If a farmer had a good harvest he/she would have a sevenfold yield to the planting. Rarely would there be a tenfold crop yield. But Jesus isn’t a farmer. We could ask, what does he know about planting and harvesting? He is not teaching farmers how to improve their crop yield, is he? What he knows from first-hand experience is how things are when God is in charge. He knows the ways of God and so he is speaking of the abundance that God can produce even when we meet frustrations and our own limited abilities. Jesus is speaking out of his own experience as he spreads the Word. For the next 15 chapters in Matthew’s gospel, he will keep preaching, teaching and healing, no matter how much rocky-ground opposition he faces. He is encouraging us to do the same. As a dear senior Dominican friend advised me, "Keep on, keeping on."

Jesus doesn’t simply give a pep talk to his disciples. He promises them a miracle. Despite the rejection they are having and will meet in the future, in the end, God will bring about an abundant harvest. He is also describing the kind of God we preach – ours is a God of abundance. Jesus could have promised a very good harvest of seven or tenfold. His hearers would have been satisfied. Instead, he reveals the God of superabundance; promising much more than just satisfaction. Who wouldn’t love working and, continuing to work for, that kind of God?! God will not let us run dry but will provide more than enough for those who spread the Word of God and for those who receive it on good soil.

It does seem that this farmer scatters seed haphazardly. The method of sowing seed in Jesus’ day was first to scatter the seed, then turn the soil. Still, it’s clear in the parable, a lot of seed is wasted. I am a planner and I wonder if we careful sowers aren’t, at times, too cautious in our planting: how we start new ventures in the parish; how we try to pick the best settings and make sure the right people are invited; how we pay too close attention to the bottom line? Is Jesus inviting us not to be afraid to take chances, since the results of our sowing aren’t totally dependent on us? We are the instruments of a venturesome and abundant God. After all aren’t we prime examples of how God takes big chances by choosing disciples like us to preach the Word?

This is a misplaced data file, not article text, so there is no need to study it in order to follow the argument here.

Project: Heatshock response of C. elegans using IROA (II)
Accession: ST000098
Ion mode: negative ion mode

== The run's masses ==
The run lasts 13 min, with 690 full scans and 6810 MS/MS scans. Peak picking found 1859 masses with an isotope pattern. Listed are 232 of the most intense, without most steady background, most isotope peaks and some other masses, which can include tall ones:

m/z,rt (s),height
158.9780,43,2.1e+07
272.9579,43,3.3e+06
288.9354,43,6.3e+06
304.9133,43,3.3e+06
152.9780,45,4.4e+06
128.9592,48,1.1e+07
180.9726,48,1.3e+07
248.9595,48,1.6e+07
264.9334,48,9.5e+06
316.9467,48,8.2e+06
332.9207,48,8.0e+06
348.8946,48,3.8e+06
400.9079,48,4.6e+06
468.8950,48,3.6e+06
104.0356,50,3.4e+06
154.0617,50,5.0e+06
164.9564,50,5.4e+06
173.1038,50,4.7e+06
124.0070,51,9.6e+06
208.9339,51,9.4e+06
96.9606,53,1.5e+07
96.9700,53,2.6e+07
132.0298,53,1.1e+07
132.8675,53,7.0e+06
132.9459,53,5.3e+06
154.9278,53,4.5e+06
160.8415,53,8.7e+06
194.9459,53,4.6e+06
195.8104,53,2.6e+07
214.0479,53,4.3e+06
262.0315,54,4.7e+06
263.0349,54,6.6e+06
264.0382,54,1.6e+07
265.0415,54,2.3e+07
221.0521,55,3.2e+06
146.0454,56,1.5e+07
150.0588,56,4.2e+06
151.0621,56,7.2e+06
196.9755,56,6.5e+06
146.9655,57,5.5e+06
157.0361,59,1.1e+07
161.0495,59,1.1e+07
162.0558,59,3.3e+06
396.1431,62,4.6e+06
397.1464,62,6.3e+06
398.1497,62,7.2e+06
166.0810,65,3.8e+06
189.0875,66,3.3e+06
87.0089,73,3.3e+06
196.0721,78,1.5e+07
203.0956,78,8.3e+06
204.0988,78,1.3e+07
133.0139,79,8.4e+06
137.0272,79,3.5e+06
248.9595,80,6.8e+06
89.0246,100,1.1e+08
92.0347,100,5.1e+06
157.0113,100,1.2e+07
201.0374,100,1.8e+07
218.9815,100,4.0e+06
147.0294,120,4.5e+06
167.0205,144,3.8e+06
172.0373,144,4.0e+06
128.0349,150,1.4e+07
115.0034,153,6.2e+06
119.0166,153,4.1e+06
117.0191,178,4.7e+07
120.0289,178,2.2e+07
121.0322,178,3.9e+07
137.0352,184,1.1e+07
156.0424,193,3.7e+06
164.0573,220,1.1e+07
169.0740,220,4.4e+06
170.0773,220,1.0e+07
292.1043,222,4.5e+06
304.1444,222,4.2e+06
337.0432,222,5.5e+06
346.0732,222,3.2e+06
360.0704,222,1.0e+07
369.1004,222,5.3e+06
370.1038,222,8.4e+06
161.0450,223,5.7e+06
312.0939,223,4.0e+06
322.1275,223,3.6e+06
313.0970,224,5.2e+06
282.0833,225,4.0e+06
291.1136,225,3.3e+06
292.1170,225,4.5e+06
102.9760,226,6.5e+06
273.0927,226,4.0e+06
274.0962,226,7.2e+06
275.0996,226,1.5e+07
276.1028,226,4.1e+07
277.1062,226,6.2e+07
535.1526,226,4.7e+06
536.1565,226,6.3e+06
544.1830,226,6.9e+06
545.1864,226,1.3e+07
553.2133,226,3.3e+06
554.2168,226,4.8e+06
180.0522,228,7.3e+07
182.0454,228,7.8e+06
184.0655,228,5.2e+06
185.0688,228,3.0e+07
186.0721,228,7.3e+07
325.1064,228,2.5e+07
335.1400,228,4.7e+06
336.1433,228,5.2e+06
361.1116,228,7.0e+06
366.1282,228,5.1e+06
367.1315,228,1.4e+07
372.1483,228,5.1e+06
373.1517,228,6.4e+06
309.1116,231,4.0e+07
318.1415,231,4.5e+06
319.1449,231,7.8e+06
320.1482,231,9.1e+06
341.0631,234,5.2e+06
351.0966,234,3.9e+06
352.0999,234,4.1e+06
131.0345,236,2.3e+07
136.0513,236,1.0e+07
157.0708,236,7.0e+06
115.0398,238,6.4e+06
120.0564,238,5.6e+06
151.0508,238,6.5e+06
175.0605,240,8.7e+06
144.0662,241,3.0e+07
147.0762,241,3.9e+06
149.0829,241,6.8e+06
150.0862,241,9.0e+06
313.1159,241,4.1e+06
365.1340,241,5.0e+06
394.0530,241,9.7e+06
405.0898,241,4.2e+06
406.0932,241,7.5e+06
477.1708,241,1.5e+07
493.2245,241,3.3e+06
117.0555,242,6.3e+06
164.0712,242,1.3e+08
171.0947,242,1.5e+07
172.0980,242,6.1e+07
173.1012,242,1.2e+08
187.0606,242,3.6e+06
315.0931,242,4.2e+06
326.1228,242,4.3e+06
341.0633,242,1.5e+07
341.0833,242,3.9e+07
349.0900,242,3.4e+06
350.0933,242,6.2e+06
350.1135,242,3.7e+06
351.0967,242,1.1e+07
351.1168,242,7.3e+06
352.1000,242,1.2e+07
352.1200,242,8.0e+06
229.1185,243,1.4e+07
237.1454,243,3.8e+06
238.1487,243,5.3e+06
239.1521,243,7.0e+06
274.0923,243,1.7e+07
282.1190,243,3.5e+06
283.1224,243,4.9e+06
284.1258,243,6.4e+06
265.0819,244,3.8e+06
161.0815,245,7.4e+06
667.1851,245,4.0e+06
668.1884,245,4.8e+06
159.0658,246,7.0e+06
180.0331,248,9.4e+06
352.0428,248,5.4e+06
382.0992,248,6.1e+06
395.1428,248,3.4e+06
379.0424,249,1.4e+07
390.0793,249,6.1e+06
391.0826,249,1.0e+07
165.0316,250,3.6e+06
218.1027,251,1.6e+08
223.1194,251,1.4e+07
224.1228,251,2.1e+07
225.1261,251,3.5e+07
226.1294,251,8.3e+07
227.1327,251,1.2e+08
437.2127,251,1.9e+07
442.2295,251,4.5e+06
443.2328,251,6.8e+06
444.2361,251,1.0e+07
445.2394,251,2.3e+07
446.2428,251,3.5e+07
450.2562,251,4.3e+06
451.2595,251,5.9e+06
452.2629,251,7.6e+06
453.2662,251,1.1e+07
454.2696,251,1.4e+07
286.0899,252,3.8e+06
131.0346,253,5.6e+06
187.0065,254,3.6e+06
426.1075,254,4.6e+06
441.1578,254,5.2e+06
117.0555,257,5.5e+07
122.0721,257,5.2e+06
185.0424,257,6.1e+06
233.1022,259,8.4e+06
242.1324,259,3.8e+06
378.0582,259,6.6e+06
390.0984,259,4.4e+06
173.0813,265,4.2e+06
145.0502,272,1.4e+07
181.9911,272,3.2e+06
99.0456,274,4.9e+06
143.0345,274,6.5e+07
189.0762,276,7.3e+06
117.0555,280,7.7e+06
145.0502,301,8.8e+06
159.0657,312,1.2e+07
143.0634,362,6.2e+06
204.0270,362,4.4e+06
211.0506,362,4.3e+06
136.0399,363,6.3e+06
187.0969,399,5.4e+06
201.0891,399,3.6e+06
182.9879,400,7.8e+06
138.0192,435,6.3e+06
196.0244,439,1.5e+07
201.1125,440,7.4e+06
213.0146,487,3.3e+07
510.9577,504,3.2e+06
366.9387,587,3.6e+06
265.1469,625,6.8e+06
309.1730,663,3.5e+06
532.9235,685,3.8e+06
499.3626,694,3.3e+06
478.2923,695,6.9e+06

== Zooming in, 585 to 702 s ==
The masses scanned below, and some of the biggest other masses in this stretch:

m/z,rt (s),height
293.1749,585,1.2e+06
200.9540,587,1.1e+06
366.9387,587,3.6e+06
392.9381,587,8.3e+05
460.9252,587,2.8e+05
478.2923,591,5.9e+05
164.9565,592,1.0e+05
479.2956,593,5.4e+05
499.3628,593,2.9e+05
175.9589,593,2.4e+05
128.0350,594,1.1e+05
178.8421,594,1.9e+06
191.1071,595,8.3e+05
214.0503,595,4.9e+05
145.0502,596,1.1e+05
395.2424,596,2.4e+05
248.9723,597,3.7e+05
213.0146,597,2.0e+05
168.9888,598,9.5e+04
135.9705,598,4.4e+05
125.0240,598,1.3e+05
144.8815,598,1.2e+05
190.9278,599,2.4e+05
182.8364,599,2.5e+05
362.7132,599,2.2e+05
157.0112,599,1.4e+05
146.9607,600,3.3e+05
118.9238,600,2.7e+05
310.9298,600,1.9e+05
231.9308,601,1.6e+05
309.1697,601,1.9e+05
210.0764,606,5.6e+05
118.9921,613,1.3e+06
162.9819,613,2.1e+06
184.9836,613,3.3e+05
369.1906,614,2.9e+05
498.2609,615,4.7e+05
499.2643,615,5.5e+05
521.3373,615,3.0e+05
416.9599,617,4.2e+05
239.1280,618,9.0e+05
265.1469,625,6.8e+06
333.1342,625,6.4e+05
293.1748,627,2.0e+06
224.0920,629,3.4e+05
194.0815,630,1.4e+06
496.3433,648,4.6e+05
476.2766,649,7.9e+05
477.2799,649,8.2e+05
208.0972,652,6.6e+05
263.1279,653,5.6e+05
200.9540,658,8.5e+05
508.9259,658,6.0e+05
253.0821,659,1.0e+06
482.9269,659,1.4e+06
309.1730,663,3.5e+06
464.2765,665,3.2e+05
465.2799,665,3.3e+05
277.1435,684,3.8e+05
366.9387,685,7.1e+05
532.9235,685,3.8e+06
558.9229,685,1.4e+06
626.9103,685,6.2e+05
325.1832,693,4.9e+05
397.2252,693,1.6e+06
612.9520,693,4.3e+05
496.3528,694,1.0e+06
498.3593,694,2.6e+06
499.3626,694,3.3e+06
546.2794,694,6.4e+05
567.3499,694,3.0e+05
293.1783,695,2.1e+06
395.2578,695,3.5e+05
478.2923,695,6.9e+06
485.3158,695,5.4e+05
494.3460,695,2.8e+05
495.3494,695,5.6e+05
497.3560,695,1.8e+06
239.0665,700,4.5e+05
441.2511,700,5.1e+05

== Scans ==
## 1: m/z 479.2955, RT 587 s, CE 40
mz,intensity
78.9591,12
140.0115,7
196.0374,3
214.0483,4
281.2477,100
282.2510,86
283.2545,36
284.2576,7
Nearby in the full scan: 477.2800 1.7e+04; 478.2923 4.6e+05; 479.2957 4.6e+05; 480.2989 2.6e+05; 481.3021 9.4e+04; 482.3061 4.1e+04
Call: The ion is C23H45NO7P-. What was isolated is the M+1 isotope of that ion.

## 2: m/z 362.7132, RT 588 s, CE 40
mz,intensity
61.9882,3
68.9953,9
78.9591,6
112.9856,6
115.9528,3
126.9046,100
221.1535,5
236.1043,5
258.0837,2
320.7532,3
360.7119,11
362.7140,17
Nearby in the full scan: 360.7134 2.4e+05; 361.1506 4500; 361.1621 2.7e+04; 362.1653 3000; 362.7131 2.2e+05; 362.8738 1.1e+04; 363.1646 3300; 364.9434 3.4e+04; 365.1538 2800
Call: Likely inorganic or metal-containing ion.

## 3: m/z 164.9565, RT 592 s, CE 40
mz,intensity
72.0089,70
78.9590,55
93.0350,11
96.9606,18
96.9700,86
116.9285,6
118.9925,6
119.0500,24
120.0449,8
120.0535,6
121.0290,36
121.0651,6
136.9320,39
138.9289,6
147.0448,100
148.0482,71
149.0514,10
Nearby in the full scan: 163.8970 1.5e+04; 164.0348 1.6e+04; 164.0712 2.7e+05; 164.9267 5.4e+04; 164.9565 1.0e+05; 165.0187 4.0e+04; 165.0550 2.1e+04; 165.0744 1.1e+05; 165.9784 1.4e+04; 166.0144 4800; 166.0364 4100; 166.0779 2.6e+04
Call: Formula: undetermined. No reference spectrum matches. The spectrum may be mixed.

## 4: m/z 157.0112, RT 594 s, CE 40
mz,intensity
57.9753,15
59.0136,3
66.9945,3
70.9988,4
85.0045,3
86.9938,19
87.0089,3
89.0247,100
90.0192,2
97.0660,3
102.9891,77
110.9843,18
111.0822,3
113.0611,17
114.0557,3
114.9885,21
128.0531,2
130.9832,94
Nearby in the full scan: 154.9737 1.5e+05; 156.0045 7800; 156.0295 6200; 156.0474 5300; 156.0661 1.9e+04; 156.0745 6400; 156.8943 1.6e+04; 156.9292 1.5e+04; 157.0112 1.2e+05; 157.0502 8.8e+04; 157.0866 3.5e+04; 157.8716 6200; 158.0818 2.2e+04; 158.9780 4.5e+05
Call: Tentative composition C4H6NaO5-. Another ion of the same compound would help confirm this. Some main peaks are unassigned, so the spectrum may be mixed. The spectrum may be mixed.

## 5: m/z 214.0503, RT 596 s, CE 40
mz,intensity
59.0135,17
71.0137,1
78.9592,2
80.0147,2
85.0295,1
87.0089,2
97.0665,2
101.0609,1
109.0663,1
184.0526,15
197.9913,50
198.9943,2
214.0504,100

The Word of God speaks personally to each of us on how, why and where we spread the Word. But the gospel is also addressed to the whole community – the church. The Word is a bold one for us today; it speaks of courage and offers us hope. We may wonder at times how effective the church is in the world. We’ve had enough evidence of our limitations and sins.

At times it is hard to see just how God’s kingdom is taking hold and bearing fruit. Where, we might ask, has the church’s values had any effect on the world’s values? The gospel tells us today, as my old mentor would say, "Keep on keeping on." God is working through us flawed instruments to bring about God’s plan for the world. There will be an abundant harvest, even if we don’t see it now. The parable encourages us to have hope, as we wait to see the seed come to fruition.

Click here for a link to this Sunday’s readings:


We know that all creation is groaning in labor pains even until now.
Romans 8:22